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Anatomy of Chronic Pain and its Symptoms | Central Chiropractor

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Many individuals in the United States suffer from chronic pain without understanding the source of their painful symptoms or why these have triggered from the start. A healthcare professional can help a patient understand their chronic pain but it’s important for the person to first comprehend the function of their own body.

 

Why does chronic pain occur?

 

To understand chronic pain, you need to comprehend the anatomy of the nervous system. Throughout the body, the nervous system transmits messages to and from the brain, and it’s a system is very complex and intricate.

 

The central nervous system primarily consists of the the spinal cord and the brain. Branching off the spinal cord is the peripheral nervous system; both the central or peripheral nervous systems can be impacted by neuropathic pain, a kind of chronic pain which is commonly caused by a malfunction of the nerves.

 

Anatomy of Chronic Pain

 

The peripheral nervous system has 31 pairs of nerve roots which stretch from the spinal cord to the various areas of the body. These nerves help you feel (those are the sensory nerves) and move (those are the motor nerves). Following is a graph that shows you just how many pairs of spinal nerves are at each level of the spine.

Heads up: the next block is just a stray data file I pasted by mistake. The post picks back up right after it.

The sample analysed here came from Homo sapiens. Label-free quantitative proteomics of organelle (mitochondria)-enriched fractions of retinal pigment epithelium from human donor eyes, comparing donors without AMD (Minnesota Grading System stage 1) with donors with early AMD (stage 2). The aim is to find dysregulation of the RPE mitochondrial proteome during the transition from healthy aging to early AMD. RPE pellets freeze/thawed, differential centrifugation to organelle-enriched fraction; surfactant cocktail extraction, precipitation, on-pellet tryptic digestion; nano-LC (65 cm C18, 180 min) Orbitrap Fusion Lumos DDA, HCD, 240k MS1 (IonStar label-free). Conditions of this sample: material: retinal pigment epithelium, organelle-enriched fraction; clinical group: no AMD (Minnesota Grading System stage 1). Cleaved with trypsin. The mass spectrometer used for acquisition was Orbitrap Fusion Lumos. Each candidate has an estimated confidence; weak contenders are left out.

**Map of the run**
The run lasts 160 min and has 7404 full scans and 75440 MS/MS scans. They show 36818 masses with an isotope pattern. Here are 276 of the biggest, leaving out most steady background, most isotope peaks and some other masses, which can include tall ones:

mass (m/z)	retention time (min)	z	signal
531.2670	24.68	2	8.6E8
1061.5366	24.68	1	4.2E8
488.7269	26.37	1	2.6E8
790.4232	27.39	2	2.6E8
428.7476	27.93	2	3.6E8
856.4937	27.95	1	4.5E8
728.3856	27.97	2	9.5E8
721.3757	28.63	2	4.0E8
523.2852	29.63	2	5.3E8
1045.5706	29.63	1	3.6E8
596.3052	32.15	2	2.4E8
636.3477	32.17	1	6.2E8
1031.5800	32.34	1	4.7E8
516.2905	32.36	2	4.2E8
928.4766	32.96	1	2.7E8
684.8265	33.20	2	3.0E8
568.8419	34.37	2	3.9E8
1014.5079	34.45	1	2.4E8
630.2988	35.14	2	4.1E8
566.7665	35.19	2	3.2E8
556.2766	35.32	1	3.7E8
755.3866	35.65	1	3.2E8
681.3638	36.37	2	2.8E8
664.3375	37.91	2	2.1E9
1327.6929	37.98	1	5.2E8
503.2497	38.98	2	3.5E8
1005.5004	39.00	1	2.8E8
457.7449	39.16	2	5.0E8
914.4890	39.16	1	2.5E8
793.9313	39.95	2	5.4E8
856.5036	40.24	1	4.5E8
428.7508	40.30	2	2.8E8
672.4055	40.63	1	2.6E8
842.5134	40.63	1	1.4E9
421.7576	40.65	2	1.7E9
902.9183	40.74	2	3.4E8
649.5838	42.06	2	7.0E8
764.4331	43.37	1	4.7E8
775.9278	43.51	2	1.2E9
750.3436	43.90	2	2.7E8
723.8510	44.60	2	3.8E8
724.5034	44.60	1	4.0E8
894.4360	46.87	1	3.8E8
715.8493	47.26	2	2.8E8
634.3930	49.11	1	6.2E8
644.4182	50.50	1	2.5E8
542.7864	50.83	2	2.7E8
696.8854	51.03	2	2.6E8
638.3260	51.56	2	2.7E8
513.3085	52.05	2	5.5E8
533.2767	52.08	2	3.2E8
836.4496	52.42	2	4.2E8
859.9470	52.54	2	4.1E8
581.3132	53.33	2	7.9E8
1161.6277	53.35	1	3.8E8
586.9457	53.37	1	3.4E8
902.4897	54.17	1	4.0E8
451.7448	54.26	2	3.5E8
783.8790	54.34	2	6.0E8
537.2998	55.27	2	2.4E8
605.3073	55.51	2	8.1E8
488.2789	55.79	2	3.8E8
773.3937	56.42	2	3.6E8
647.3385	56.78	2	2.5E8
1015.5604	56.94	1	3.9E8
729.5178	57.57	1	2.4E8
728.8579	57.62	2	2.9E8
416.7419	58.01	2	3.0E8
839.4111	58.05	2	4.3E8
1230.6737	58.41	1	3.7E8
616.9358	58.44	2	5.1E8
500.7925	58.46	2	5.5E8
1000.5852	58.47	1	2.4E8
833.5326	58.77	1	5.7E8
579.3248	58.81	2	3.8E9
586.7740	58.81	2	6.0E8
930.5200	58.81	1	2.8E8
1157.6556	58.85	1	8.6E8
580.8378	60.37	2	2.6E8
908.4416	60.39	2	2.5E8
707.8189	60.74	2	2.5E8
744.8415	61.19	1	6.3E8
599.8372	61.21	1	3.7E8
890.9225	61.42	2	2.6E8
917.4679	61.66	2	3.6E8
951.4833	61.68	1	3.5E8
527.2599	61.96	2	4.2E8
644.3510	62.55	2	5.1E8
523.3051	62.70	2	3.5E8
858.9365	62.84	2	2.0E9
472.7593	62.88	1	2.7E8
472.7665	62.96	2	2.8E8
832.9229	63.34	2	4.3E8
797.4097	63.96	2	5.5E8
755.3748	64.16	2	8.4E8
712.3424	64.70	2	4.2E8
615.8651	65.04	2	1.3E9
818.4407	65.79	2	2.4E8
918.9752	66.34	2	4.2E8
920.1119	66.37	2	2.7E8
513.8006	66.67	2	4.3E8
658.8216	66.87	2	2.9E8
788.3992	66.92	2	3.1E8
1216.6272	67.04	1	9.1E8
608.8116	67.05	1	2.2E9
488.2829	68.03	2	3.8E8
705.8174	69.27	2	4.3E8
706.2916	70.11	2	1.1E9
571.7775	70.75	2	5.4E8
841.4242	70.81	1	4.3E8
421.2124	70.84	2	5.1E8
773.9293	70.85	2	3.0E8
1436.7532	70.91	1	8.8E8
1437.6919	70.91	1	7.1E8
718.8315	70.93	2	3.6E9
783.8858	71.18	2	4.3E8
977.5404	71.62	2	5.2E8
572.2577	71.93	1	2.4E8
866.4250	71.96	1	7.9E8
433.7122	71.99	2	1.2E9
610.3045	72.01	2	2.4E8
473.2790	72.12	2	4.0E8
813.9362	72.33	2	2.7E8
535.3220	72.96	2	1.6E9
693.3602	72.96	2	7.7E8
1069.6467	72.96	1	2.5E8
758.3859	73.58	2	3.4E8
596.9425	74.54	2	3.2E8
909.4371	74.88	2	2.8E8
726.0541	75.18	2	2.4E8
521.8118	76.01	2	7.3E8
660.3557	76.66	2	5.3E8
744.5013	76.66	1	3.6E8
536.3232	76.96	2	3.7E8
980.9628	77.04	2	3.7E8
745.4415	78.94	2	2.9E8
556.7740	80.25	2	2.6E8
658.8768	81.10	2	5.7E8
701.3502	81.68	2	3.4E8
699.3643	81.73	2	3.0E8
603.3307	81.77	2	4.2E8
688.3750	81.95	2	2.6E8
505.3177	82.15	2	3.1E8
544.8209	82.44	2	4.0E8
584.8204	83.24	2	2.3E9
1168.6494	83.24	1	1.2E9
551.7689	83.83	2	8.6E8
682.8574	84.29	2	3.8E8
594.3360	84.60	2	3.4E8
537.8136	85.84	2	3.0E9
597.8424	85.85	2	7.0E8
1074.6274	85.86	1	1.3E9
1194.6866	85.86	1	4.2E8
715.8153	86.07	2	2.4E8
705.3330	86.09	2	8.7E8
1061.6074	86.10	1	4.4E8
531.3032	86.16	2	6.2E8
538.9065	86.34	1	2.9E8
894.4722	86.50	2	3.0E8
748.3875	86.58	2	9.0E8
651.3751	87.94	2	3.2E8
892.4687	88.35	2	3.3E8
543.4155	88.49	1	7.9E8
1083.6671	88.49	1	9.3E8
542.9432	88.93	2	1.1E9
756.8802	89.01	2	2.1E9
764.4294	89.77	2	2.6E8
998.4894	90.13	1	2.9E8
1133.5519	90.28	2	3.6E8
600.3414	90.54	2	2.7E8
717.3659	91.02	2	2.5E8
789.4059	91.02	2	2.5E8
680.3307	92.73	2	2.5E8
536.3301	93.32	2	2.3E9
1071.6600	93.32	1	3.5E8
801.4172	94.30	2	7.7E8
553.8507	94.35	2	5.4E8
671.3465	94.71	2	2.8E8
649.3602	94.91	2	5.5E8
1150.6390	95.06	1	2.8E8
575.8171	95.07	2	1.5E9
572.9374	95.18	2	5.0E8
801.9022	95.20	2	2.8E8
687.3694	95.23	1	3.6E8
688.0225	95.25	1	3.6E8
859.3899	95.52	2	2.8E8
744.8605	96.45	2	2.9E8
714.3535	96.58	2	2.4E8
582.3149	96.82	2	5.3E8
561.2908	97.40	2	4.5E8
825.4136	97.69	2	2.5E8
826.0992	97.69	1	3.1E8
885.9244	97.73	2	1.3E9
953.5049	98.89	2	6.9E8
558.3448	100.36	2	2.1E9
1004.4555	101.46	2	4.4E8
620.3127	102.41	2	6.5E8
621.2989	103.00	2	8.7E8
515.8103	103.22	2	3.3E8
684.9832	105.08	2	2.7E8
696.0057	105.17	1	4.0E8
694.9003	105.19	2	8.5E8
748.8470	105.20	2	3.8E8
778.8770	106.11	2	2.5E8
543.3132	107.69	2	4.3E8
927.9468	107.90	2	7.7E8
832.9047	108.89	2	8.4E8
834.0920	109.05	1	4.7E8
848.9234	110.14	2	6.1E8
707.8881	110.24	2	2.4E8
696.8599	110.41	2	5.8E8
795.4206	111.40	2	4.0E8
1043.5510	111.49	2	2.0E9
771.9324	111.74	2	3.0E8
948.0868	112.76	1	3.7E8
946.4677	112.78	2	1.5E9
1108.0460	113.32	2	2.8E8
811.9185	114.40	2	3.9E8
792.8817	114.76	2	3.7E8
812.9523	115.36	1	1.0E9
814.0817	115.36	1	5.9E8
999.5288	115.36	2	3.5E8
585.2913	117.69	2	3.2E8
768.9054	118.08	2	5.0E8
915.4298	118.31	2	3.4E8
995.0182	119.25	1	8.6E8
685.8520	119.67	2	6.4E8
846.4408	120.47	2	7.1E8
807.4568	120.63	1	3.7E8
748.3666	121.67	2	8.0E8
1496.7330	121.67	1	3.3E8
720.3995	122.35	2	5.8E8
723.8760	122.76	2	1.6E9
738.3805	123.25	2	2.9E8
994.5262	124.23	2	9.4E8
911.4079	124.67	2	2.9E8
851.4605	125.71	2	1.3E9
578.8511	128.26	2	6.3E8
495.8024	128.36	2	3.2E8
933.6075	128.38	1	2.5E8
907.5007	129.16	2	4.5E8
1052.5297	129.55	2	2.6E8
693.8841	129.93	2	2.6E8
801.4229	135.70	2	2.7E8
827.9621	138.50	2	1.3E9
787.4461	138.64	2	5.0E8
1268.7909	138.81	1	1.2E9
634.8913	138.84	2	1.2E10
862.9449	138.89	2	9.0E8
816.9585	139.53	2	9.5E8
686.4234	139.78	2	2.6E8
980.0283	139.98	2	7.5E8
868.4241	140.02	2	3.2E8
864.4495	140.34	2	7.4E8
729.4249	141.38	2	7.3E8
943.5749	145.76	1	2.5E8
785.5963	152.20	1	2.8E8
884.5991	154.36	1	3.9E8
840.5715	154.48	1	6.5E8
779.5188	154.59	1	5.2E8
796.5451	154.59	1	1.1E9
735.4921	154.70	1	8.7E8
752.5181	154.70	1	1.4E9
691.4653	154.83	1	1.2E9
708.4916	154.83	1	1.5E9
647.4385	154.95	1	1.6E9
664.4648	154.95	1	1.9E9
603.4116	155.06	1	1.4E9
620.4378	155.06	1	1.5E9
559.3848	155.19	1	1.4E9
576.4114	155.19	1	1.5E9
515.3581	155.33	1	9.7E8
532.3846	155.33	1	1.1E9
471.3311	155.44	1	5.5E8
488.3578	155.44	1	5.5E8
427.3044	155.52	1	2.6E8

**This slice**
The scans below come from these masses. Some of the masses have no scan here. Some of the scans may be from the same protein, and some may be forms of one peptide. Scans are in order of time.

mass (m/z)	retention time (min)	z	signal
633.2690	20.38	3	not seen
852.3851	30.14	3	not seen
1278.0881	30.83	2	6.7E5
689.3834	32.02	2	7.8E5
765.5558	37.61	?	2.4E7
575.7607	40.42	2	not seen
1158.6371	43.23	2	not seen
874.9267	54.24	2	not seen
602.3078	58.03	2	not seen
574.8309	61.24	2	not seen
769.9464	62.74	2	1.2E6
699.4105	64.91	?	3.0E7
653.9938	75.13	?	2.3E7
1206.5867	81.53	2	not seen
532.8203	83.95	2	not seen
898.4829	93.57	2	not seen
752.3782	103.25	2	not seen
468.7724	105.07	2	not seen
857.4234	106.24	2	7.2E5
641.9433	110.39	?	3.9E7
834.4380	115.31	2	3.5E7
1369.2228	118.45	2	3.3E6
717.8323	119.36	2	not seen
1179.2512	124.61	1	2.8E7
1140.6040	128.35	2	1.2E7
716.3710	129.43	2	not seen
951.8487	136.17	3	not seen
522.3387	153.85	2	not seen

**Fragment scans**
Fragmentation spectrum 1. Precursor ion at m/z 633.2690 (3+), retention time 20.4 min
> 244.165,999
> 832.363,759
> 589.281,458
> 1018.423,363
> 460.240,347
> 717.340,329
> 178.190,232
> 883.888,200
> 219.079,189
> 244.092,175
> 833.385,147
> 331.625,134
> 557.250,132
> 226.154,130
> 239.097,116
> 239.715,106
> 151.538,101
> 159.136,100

SPINAL CORD 31 Pairs – Spinal Nerves
Cervical 8 pair
Thoracic 12 pair
Lumbar 5 pair
Sacral 5 pair
Coccyx 1 pair

 

 

The peripheral nervous system is further divided into:

 

  • The somatic nervous system, which has nerves that go into the musculoskeletal system (bones, ligaments, joints, tendons) along with the epidermis. It is what helps you feel pain.
  • The autonomic nervous system, which operates on the “involuntary” functions of the body. That means that it makes sure that your heart keeps pumping and your food is digested by you without even thinking of it.

 

Nociceptors are yet another important part of your nerves, and you want to understand them if you would like to know certain forms of chronic pain. Nociceptors are receptors at nerve endings, that function when something occurs that causes pain and they’re triggered. If you slam your finger in the car door, the nociceptors on your finger will turn on and send a pain message through the nerve to the spinal cord and forth into the brain. Two minutes until you slammed your finger, however, the nociceptor was not active because there was no stimulus (or harm) to make it react.

 

It is believed that a single cause of chronic pain may be due to malfunctioning nociceptors. They may be constantly sending pain messages even if there is no direct cause. Continuing the above example, state that your finger is treated after you slammed it but you still continue to feel discomfort. The nociceptors in the nerves of your finger might be malfunctioning within this case. This could result in chronic pain symptoms.

 

Symptoms of Chronic Pain

 

Chronic pain, long-term, persistent pain, is a very subjective experience, however, we can’t mention something as categorical as, “all chronic pain patients will experience chronic pain this way.” Instead, it’s more likely to say that chronic pain can take on many forms and may manifest into a variety of symptoms. Such may include:

 

  • throbbing
  • aching
  • shooting
  • electric
  • burning
  • sharp